Indeed, Television is a novel curiously lacking action or drama. If Toussaint is, in Tom McCarthy’s words, a writer of the “nouveau nouveau roman”, then in this novel he abandons the traditional strictures of plot – twists, tensions, a denouement etc – in a much softer manner than his radical Francophone forebears. The narrator and his wife are separated geographically, but not romantically; he encounters a possible burglar on the stairs of his apartment block, but his reaction is one of embarrassment rather than alarm. The greatest threats he faces are an old tutor encountering him swimming nude, or accidentally leaving a neighbour’s prized fern in the fridge. The result would hardly make for high-octane TV. However, as a study of scholarly timewasting, Television manages to exert its own captivating and comedic charm.

Satantango – László Krasznahorkai

Originally published at The Cadaverine.

It’s easy to feel intimidated by Satantango. This long overdue translation of László Krasznahorkai’s debut novel is preceded for English audiences by Béla Tarr’s 1994 film adaptation (and one of Krasznahorkai’s many collaborations with the director). Over seven hours in length and shot in bleak monochrome, Tarr’s film has unfairly become something of a shorthand for European art-house cinema as endurance test, for a heavy type of art that people can only subject themselves to, god forbid enjoy (Peter Bradshaw, for example, writes in The Guardian that “compared with the Abu Dhabi section of Sex and the City 2Satantango zips past like an episode of Spongebob Squarepants“). At first glance, solid, unbroken chapter-slabs of prose and lengthy sentences might seem to confirm these fears, but it quickly becomes clear that this novel – much like the film – is sublimely beautiful, exhilarating and often wryly comic.

Krasznahorkai is constantly writing on the brink of something. The inhabitants of a failed, decaying collective farm in rural Hungary are expecting a sudden change in fortune, a possible return to a ‘golden age’, after hearing news of the reappearance of the mysterious Irimiás. His arrival is unexpected; he’s long been thought dead. His relationship to the farmstead remains ambiguous (like so much in this novel), but the villagers are adamant that he is “an angel of hope to hopeless people with hopeless difficulties”. This sense of promise, of impending change, infects even the language of the novel. Take the opening line, which almost trips over itself, racing ahead to a future version of the scene before reining itself back in:

“One morning near the end of October not long before the first drops of the mercilessly long autumn rains began to fall on the cracked and saline soil on the western side of the estate (later the stinking yellow sea of mud would render footpaths impassable and put the town too beyond reach) Futaki woke to hear bells”.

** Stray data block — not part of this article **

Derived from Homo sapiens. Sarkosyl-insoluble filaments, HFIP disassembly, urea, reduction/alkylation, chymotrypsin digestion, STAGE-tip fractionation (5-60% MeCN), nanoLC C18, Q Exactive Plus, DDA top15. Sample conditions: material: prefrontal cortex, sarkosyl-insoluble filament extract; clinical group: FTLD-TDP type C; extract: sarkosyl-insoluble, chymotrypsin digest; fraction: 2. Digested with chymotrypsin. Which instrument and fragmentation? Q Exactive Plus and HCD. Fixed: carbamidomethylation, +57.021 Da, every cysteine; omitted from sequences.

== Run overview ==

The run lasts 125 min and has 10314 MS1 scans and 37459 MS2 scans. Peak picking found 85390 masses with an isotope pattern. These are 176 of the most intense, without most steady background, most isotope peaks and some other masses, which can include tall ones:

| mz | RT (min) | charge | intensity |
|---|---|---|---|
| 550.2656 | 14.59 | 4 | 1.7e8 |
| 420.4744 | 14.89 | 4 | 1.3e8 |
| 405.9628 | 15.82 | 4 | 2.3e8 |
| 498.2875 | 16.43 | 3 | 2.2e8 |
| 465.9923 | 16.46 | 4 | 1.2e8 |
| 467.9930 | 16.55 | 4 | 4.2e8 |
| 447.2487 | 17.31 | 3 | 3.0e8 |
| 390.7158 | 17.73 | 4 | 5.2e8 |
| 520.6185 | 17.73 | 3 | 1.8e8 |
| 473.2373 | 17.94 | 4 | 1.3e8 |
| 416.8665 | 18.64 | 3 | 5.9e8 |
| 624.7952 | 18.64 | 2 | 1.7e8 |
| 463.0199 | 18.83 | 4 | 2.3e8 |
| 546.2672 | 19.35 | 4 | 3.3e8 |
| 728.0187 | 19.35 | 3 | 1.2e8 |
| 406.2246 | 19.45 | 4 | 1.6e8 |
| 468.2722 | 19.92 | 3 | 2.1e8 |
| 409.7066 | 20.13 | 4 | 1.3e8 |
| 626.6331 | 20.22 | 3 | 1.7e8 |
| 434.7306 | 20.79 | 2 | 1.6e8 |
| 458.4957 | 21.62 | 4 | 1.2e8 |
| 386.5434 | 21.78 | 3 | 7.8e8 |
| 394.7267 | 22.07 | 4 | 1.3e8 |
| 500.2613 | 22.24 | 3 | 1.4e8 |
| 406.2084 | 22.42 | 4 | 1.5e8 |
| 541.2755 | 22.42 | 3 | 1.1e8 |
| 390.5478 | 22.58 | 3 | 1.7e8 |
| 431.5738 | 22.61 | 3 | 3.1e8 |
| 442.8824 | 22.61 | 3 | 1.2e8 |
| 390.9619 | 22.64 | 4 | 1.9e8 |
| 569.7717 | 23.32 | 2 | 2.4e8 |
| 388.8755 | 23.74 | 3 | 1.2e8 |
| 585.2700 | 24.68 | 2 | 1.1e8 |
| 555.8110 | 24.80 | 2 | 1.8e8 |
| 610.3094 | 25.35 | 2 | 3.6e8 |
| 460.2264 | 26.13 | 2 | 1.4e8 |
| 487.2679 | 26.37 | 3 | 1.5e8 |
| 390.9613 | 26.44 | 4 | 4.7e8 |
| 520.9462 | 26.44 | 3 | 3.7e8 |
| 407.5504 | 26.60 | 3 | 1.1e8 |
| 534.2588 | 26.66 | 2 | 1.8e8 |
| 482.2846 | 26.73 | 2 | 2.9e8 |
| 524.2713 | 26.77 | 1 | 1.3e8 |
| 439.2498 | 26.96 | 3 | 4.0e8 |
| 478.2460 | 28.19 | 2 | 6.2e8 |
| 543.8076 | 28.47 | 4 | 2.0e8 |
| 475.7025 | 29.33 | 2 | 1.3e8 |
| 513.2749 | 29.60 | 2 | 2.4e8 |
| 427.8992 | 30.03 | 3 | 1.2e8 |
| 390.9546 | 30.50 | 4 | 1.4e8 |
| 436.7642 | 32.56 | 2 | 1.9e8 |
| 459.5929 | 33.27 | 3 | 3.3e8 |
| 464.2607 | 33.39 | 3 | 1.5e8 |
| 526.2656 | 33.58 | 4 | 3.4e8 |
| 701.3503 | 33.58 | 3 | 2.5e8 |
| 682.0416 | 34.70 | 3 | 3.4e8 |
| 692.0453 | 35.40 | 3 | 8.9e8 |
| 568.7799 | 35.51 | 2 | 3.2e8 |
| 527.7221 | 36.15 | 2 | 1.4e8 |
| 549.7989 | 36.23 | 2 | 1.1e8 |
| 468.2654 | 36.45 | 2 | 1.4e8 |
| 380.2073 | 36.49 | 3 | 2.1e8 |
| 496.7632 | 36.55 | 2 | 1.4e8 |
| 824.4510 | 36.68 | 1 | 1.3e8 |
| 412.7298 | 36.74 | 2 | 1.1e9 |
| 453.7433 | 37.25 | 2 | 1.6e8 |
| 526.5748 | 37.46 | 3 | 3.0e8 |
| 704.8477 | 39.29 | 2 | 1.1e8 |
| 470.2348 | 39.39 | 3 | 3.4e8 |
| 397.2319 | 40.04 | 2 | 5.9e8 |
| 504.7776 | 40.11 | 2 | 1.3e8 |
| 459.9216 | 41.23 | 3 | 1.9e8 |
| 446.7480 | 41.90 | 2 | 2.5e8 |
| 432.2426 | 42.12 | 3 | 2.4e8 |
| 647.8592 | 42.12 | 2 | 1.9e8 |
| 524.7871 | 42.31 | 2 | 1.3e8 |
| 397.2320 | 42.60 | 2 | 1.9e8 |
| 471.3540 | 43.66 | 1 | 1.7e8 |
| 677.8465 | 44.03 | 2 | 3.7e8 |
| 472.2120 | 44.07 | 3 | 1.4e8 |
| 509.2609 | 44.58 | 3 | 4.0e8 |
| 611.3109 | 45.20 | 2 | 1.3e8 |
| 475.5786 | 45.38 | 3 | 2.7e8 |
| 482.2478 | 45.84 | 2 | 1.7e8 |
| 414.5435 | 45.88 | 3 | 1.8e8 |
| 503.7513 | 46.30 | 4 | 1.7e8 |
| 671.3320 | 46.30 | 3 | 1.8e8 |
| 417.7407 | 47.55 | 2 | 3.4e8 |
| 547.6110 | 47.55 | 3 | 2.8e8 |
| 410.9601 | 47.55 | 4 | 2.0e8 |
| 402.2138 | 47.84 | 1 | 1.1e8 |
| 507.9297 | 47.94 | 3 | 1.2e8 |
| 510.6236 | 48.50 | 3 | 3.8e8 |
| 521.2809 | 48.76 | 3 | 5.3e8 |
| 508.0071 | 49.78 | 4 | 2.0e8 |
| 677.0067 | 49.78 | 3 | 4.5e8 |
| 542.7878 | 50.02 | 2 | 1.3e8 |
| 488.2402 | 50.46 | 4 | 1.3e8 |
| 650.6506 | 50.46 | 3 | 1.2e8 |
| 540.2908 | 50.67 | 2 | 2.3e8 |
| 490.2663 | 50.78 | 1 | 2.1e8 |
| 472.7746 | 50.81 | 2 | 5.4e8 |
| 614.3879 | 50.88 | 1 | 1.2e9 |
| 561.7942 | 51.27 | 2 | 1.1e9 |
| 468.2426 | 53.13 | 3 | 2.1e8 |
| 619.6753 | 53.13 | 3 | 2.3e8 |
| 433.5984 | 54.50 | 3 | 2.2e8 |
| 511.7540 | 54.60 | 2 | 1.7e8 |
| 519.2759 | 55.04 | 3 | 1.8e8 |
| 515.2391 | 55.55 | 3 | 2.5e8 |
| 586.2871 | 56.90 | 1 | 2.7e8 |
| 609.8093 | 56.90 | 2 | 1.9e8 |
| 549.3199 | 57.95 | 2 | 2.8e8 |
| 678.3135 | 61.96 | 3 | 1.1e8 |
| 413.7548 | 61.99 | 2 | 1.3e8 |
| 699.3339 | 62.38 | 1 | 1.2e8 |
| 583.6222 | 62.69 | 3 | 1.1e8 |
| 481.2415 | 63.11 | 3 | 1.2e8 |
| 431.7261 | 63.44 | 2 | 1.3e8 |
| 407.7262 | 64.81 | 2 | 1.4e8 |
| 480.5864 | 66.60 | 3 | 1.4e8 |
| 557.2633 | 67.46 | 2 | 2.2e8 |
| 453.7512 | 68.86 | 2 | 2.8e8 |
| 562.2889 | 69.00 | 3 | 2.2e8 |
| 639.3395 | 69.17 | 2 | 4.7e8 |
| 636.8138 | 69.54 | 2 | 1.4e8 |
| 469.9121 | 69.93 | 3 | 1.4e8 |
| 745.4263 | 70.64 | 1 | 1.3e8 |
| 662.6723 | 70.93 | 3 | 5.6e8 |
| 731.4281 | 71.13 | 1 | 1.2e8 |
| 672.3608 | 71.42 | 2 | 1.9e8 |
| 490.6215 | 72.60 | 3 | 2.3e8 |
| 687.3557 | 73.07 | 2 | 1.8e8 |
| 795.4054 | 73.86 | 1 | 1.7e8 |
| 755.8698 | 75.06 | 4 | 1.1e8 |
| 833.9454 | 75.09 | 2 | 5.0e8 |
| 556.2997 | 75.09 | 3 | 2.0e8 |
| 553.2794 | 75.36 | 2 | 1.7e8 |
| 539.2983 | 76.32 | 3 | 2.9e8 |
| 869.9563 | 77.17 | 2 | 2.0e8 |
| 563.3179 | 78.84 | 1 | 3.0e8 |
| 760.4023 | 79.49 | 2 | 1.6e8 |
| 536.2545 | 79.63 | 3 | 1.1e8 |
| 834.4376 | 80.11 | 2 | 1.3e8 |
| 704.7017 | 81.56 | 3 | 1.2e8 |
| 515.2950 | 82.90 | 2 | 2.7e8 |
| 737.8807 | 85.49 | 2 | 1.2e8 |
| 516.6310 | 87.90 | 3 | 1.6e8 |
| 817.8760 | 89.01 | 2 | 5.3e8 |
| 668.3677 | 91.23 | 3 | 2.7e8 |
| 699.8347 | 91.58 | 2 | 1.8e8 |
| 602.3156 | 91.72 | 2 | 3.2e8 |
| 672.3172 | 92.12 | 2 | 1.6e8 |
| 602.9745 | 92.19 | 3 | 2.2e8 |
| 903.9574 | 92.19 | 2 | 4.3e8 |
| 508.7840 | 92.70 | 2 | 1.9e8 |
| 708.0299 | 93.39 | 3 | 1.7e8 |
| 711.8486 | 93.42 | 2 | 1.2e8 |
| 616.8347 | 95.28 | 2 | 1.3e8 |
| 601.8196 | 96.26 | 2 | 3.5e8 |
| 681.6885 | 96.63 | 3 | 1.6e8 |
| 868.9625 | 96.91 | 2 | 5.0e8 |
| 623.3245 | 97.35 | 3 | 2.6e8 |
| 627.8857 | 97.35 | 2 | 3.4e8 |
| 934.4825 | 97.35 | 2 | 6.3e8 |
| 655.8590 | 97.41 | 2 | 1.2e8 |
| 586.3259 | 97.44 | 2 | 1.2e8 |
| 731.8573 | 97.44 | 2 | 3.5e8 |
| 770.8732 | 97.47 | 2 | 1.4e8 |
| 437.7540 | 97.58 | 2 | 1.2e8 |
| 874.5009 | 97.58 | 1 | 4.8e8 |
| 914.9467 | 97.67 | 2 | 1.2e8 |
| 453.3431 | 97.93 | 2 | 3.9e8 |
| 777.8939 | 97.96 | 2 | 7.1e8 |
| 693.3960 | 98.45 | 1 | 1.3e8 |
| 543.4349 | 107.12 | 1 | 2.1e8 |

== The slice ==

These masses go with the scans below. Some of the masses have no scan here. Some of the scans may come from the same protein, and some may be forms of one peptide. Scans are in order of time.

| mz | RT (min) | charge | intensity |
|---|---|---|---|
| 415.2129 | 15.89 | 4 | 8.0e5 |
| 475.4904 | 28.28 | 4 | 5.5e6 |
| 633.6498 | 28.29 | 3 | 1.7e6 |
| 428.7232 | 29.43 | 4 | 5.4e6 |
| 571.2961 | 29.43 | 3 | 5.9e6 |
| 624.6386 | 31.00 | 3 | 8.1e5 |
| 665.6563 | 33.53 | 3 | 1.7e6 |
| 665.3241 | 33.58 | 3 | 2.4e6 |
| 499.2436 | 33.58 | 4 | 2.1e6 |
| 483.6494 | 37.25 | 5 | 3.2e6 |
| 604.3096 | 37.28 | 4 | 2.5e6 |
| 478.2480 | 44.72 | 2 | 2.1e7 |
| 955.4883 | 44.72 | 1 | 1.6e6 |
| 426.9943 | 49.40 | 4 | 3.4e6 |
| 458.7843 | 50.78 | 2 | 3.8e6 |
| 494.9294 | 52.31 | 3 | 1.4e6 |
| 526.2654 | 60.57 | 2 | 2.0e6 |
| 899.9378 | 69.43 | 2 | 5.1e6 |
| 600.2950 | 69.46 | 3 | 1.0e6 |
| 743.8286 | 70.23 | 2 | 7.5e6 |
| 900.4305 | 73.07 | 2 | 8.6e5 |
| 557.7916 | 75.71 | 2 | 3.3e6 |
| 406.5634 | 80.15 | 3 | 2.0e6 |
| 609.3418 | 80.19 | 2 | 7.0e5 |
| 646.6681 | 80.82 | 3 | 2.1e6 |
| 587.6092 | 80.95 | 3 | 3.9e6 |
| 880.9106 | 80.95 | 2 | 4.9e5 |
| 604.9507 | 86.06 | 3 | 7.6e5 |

The ‘apocalyptic tense’ of Krasznahorkai’s writing has been much commented upon, but it carries with it as much expectation of salvation as it does damnation. His characters are goats who would like to think of themselves as sheep.

Tarr’s movie is all about single shots that stretch on for uncomfortable periods of time in resounding silence. In the novel, however, nobody shuts up. Those infamous, protracted sentences build a steady momentum, swallowing quotations, digressions and qualifications up and spewing them out in polyphonic parentheses. “The short sentence seems to me like something artificial, affected,” Krasznahorkai says in a recent interview with Guernica magazine, “When we speak, we speak fluent, unbroken sentences, and this kind of speech doesn’t need any periods. Only God needs the period—and at the end He will use one, I am sure.” Indeed, you would think that this cacophony of narrative voices would be anti-divine by nature, anti-authorial, working towards Bakhtin’s “unfinalisable”, polyphonic truth. But there are occasional clues pointing towards a sinister, authorial presence lurking within the labyrinthine sentences (does a peasant woman, elsewhere consistently prosaic, really recall her lover in terms of “him beating at ‘the grassy cliffs of her consciousness like a roaring sea in a storm’”?), a central and containing force that in turn points towards the novel’s strange and structurally ‘ingrown’ ending.

In contrast to the momentum built by the sentences is the way each chapter in the book’s first half replays the same few hours of anticipation from different perspectives. We meet the Schmidts, Futaki the crippled existentialist, a doctor with a “pathological love of order” who keeps meticulous files on his fellow villagers, a cat-torturing child, an afflicted landlord. Their meticulously charted narratives are simultaneous, creating a sense of short-circuited restlessness, a stuck tape. After all, the tango of the novel’s title – which the villagers drunkenly perform ad nauseum(quite literally) in a central scene – is a dance that goes nowhere, each dancer moving back and forth but gaining no ground. The sections of the novel are accordingly choreographed, building from chapter one to six, only to retreat from six to one in its second half. Excitement is stalled, dissipated. As Irimiás notes, “We think we’re breaking free but all we’re doing is readjusting the locks”. The story of a mysterious stranger entering and corrupting a community is a very familiar one (think of Hamsun’s Mysteries, Gogol’s Dead Souls, even Krasznahorkai’s own The Melancholy of Resistance), but this is a case of someone stepping back into the dance: a return, a repetition, a déjà vu, an actual Second Coming. Soon after Irimiás appears, he makes a grand, motivational speech, which inspires the villagers to begin smashing their houses to pieces on the strength of their renewed hopes for the future. Very rapidly, however, Irimiás proves himself a disappointing and deceptive Messiah.